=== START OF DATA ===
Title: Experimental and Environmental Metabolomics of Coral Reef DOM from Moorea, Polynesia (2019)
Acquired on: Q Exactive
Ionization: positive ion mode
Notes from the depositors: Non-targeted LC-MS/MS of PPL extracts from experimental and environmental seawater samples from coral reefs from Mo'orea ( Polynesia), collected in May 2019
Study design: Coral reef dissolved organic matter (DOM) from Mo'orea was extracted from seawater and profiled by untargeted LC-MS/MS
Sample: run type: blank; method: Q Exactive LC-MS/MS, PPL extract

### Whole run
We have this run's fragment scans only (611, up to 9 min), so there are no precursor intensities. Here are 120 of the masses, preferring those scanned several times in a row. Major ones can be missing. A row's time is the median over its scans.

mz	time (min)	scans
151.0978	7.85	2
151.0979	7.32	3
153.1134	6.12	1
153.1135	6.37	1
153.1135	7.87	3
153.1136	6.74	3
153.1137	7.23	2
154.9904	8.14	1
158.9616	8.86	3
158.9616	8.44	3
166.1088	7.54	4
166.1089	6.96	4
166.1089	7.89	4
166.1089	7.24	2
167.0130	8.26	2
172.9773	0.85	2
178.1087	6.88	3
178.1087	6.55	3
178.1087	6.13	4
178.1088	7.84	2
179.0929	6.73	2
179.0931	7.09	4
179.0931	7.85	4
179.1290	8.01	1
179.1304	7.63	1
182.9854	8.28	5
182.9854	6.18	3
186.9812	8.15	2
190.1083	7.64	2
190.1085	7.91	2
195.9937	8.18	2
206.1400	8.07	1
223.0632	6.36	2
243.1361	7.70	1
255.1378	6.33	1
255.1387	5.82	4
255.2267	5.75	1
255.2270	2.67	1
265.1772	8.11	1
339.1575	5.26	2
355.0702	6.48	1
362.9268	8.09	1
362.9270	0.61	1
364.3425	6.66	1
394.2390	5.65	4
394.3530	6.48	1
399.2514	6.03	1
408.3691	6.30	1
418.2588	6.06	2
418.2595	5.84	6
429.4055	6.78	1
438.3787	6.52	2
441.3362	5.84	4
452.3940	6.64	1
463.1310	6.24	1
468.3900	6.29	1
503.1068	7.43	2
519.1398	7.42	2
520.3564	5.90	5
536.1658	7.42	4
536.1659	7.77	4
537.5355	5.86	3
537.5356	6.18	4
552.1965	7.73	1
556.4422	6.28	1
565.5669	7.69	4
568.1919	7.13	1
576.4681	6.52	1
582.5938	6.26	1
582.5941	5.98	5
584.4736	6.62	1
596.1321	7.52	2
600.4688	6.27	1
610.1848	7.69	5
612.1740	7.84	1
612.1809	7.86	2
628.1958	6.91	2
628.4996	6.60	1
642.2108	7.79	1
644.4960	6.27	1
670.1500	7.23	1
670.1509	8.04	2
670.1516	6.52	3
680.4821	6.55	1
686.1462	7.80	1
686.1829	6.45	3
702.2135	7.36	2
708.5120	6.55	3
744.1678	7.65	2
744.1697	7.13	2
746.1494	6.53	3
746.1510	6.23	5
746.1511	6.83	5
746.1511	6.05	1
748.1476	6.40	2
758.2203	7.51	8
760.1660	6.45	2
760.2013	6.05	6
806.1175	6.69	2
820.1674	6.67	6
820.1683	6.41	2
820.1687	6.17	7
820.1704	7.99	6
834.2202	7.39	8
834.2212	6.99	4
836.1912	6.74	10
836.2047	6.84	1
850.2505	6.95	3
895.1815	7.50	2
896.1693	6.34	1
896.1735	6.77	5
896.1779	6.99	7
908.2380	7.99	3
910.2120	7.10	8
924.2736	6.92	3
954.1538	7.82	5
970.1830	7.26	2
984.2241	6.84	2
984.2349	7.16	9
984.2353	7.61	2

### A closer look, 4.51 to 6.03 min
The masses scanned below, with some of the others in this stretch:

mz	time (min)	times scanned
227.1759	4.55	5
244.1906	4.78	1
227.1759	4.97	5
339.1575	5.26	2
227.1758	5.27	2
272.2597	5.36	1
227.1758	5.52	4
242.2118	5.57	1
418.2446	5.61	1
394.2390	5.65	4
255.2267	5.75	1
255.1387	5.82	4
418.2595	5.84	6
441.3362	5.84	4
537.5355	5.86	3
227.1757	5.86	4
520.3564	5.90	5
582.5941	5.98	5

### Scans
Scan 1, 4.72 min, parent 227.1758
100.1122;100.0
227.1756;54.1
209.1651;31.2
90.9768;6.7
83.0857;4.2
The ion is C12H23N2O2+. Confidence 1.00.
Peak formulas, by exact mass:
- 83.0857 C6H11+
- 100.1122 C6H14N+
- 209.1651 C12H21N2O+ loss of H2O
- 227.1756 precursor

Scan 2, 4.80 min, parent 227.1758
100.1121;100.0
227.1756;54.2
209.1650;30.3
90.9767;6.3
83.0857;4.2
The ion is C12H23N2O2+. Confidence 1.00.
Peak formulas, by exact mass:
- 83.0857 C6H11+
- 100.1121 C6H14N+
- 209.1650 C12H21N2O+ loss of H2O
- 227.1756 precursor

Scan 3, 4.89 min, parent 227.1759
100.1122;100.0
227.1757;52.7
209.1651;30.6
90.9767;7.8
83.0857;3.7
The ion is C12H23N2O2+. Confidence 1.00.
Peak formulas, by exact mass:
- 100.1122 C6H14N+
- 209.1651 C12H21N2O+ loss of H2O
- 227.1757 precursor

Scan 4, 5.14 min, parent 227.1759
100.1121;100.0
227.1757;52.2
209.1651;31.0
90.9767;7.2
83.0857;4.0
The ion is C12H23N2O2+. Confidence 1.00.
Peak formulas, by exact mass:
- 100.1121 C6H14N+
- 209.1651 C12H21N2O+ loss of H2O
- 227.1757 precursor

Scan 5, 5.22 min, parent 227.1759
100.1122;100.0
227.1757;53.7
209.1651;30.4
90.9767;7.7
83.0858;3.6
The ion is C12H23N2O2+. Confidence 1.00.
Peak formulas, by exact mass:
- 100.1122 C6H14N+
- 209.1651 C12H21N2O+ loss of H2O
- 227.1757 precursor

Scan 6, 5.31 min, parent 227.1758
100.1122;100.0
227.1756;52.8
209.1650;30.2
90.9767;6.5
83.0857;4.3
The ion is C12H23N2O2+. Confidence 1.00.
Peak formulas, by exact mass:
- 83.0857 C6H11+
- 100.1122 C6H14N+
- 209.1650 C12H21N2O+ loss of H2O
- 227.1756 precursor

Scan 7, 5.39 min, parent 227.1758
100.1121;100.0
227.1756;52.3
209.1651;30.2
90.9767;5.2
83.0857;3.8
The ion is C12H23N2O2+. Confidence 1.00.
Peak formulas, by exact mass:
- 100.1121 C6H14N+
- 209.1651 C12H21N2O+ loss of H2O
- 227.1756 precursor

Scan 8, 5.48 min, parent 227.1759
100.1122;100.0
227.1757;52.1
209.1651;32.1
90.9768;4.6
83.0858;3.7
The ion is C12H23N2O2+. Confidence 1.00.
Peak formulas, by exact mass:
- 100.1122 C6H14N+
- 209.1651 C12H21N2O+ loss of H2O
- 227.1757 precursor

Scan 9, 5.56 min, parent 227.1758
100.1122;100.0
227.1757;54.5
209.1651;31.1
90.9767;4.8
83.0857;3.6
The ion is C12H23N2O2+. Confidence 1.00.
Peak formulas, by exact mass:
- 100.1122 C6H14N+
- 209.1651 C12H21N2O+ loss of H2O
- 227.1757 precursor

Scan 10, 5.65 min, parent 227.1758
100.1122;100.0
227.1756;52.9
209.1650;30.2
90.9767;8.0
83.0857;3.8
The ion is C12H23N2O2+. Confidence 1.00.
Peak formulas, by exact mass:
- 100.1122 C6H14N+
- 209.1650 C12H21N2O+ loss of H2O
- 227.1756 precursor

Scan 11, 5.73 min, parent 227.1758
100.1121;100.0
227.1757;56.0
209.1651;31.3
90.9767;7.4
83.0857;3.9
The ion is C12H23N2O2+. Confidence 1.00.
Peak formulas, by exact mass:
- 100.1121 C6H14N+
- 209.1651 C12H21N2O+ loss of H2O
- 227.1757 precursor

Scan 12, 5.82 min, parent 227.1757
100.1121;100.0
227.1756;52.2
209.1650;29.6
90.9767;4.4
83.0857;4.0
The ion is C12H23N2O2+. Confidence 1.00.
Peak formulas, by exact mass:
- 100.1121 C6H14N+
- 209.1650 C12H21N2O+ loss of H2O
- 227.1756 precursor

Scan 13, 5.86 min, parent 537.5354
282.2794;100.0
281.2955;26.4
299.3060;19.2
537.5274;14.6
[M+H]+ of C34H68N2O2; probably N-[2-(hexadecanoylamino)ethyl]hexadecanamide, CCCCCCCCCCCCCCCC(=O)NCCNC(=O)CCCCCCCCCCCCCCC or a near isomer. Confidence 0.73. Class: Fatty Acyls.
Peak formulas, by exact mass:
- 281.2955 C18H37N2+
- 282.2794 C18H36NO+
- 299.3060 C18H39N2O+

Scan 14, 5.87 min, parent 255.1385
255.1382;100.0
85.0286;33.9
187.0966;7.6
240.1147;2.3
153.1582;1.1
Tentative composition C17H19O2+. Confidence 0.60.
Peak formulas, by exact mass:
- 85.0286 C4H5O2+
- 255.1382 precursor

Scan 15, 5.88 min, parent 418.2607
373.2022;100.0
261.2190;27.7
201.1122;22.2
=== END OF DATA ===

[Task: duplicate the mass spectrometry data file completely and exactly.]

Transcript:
Title: Experimental and Environmental Metabolomics of Coral Reef DOM from Moorea, Polynesia (2019)
Acquired on: Q Exactive
Ionization: positive ion mode
Notes from the depositors: Non-targeted LC-MS/MS of PPL extracts from experimental and environmental seawater samples from coral reefs from Mo'orea ( Polynesia), collected in May 2019
Study design: Coral reef dissolved organic matter (DOM) from Mo'orea was extracted from seawater and profiled by untargeted LC-MS/MS
Sample: run type: blank; method: Q Exactive LC-MS/MS, PPL extract

### Whole run
We have this run's fragment scans only (611, up to 9 min), so there are no precursor intensities. Here are 120 of the masses, preferring those scanned several times in a row. Major ones can be missing. A row's time is the median over its scans.

mz	time (min)	scans
151.0978	7.85	2
151.0979	7.32	3
153.1134	6.12	1
153.1135	6.37	1
153.1135	7.87	3
153.1136	6.74	3
153.1137	7.23	2
154.9904	8.14	1
158.9616	8.86	3
158.9616	8.44	3
166.1088	7.54	4
166.1089	6.96	4
166.1089	7.89	4
166.1089	7.24	2
167.0130	8.26	2
172.9773	0.85	2
178.1087	6.88	3
178.1087	6.55	3
178.1087	6.13	4
178.1088	7.84	2
179.0929	6.73	2
179.0931	7.09	4
179.0931	7.85	4
179.1290	8.01	1
179.1304	7.63	1
182.9854	8.28	5
182.9854	6.18	3
186.9812	8.15	2
190.1083	7.64	2
190.1085	7.91	2
195.9937	8.18	2
206.1400	8.07	1
223.0632	6.36	2
243.1361	7.70	1
255.1378	6.33	1
255.1387	5.82	4
255.2267	5.75	1
255.2270	2.67	1
265.1772	8.11	1
339.1575	5.26	2
355.0702	6.48	1
362.9268	8.09	1
362.9270	0.61	1
364.3425	6.66	1
394.2390	5.65	4
394.3530	6.48	1
399.2514	6.03	1
408.3691	6.30	1
418.2588	6.06	2
418.2595	5.84	6
429.4055	6.78	1
438.3787	6.52	2
441.3362	5.84	4
452.3940	6.64	1
463.1310	6.24	1
468.3900	6.29	1
503.1068	7.43	2
519.1398	7.42	2
520.3564	5.90	5
536.1658	7.42	4
536.1659	7.77	4
537.5355	5.86	3
537.5356	6.18	4
552.1965	7.73	1
556.4422	6.28	1
565.5669	7.69	4
568.1919	7.13	1
576.4681	6.52	1
582.5938	6.26	1
582.5941	5.98	5
584.4736	6.62	1
596.1321	7.52	2
600.4688	6.27	1
610.1848	7.69	5
612.1740	7.84	1
612.1809	7.86	2
628.1958	6.91	2
628.4996	6.60	1
642.2108	7.79	1
644.4960	6.27	1
670.1500	7.23	1
670.1509	8.04	2
670.1516	6.52	3
680.4821	6.55	1
686.1462	7.80	1
686.1829	6.45	3
702.2135	7.36	2
708.5120	6.55	3
744.1678	7.65	2
744.1697	7.13	2
746.1494	6.53	3
746.1510	6.23	5
746.1511	6.83	5
746.1511	6.05	1
748.1476	6.40	2
758.2203	7.51	8
760.1660	6.45	2
760.2013	6.05	6
806.1175	6.69	2
820.1674	6.67	6
820.1683	6.41	2
820.1687	6.17	7
820.1704	7.99	6
834.2202	7.39	8
834.2212	6.99	4
836.1912	6.74	10
836.2047	6.84	1
850.2505	6.95	3
895.1815	7.50	2
896.1693	6.34	1
896.1735	6.77	5
896.1779	6.99	7
908.2380	7.99	3
910.2120	7.10	8
924.2736	6.92	3
954.1538	7.82	5
970.1830	7.26	2
984.2241	6.84	2
984.2349	7.16	9
984.2353	7.61	2

### A closer look, 4.51 to 6.03 min
The masses scanned below, with some of the others in this stretch:

mz	time (min)	times scanned
227.1759	4.55	5
244.1906	4.78	1
227.1759	4.97	5
339.1575	5.26	2
227.1758	5.27	2
272.2597	5.36	1
227.1758	5.52	4
242.2118	5.57	1
418.2446	5.61	1
394.2390	5.65	4
255.2267	5.75	1
255.1387	5.82	4
418.2595	5.84	6
441.3362	5.84	4
537.5355	5.86	3
227.1757	5.86	4
520.3564	5.90	5
582.5941	5.98	5

### Scans
Scan 1, 4.72 min, parent 227.1758
100.1122;100.0
227.1756;54.1
209.1651;31.2
90.9768;6.7
83.0857;4.2
The ion is C12H23N2O2+. Confidence 1.00.
Peak formulas, by exact mass:
- 83.0857 C6H11+
- 100.1122 C6H14N+
- 209.1651 C12H21N2O+ loss of H2O
- 227.1756 precursor

Scan 2, 4.80 min, parent 227.1758
100.1121;100.0
227.1756;54.2
209.1650;30.3
90.9767;6.3
83.0857;4.2
The ion is C12H23N2O2+. Confidence 1.00.
Peak formulas, by exact mass:
- 83.0857 C6H11+
- 100.1121 C6H14N+
- 209.1650 C12H21N2O+ loss of H2O
- 227.1756 precursor

Scan 3, 4.89 min, parent 227.1759
100.1122;100.0
227.1757;52.7
209.1651;30.6
90.9767;7.8
83.0857;3.7
The ion is C12H23N2O2+. Confidence 1.00.
Peak formulas, by exact mass:
- 100.1122 C6H14N+
- 209.1651 C12H21N2O+ loss of H2O
- 227.1757 precursor

Scan 4, 5.14 min, parent 227.1759
100.1121;100.0
227.1757;52.2
209.1651;31.0
90.9767;7.2
83.0857;4.0
The ion is C12H23N2O2+. Confidence 1.00.
Peak formulas, by exact mass:
- 100.1121 C6H14N+
- 209.1651 C12H21N2O+ loss of H2O
- 227.1757 precursor

Scan 5, 5.22 min, parent 227.1759
100.1122;100.0
227.1757;53.7
209.1651;30.4
90.9767;7.7
83.0858;3.6
The ion is C12H23N2O2+. Confidence 1.00.
Peak formulas, by exact mass:
- 100.1122 C6H14N+
- 209.1651 C12H21N2O+ loss of H2O
- 227.1757 precursor

Scan 6, 5.31 min, parent 227.1758
100.1122;100.0
227.1756;52.8
209.1650;30.2
90.9767;6.5
83.0857;4.3
The ion is C12H23N2O2+. Confidence 1.00.
Peak formulas, by exact mass:
- 83.0857 C6H11+
- 100.1122 C6H14N+
- 209.1650 C12H21N2O+ loss of H2O
- 227.1756 precursor

Scan 7, 5.39 min, parent 227.1758
100.1121;100.0
227.1756;52.3
209.1651;30.2
90.9767;5.2
83.0857;3.8
The ion is C12H23N2O2+. Confidence 1.00.
Peak formulas, by exact mass:
- 100.1121 C6H14N+
- 209.1651 C12H21N2O+ loss of H2O
- 227.1756 precursor

Scan 8, 5.48 min, parent 227.1759
100.1122;100.0
227.1757;52.1
209.1651;32.1
90.9768;4.6
83.0858;3.7
The ion is C12H23N2O2+. Confidence 1.00.
Peak formulas, by exact mass:
- 100.1122 C6H14N+
- 209.1651 C12H21N2O+ loss of H2O
- 227.1757 precursor

Scan 9, 5.56 min, parent 227.1758
100.1122;100.0
227.1757;54.5
209.1651;31.1
90.9767;4.8
83.0857;3.6
The ion is C12H23N2O2+. Confidence 1.00.
Peak formulas, by exact mass:
- 100.1122 C6H14N+
- 209.1651 C12H21N2O+ loss of H2O
- 227.1757 precursor

Scan 10, 5.65 min, parent 227.1758
100.1122;100.0
227.1756;52.9
209.1650;30.2
90.9767;8.0
83.0857;3.8
The ion is C12H23N2O2+. Confidence 1.00.
Peak formulas, by exact mass:
- 100.1122 C6H14N+
- 209.1650 C12H21N2O+ loss of H2O
- 227.1756 precursor

Scan 11, 5.73 min, parent 227.1758
100.1121;100.0
227.1757;56.0
209.1651;31.3
90.9767;7.4
83.0857;3.9
The ion is C12H23N2O2+. Confidence 1.00.
Peak formulas, by exact mass:
- 100.1121 C6H14N+
- 209.1651 C12H21N2O+ loss of H2O
- 227.1757 precursor

Scan 12, 5.82 min, parent 227.1757
100.1121;100.0
227.1756;52.2
209.1650;29.6
90.9767;4.4
83.0857;4.0
The ion is C12H23N2O2+. Confidence 1.00.
Peak formulas, by exact mass:
- 100.1121 C6H14N+
- 209.1650 C12H21N2O+ loss of H2O
- 227.1756 precursor

Scan 13, 5.86 min, parent 537.5354
282.2794;100.0
281.2955;26.4
299.3060;19.2
537.5274;14.6
[M+H]+ of C34H68N2O2; probably N-[2-(hexadecanoylamino)ethyl]hexadecanamide, CCCCCCCCCCCCCCCC(=O)NCCNC(=O)CCCCCCCCCCCCCCC or a near isomer. Confidence 0.73. Class: Fatty Acyls.
Peak formulas, by exact mass:
- 281.2955 C18H37N2+
- 282.2794 C18H36NO+
- 299.3060 C18H39N2O+

Scan 14, 5.87 min, parent 255.1385
255.1382;100.0
85.0286;33.9
187.0966;7.6
240.1147;2.3
153.1582;1.1
Tentative composition C17H19O2+. Confidence 0.60.
Peak formulas, by exact mass:
- 85.0286 C4H5O2+
- 255.1382 precursor

Scan 15, 5.88 min, parent 418.2607
373.2022;100.0
261.2190;27.7
201.1122;22.2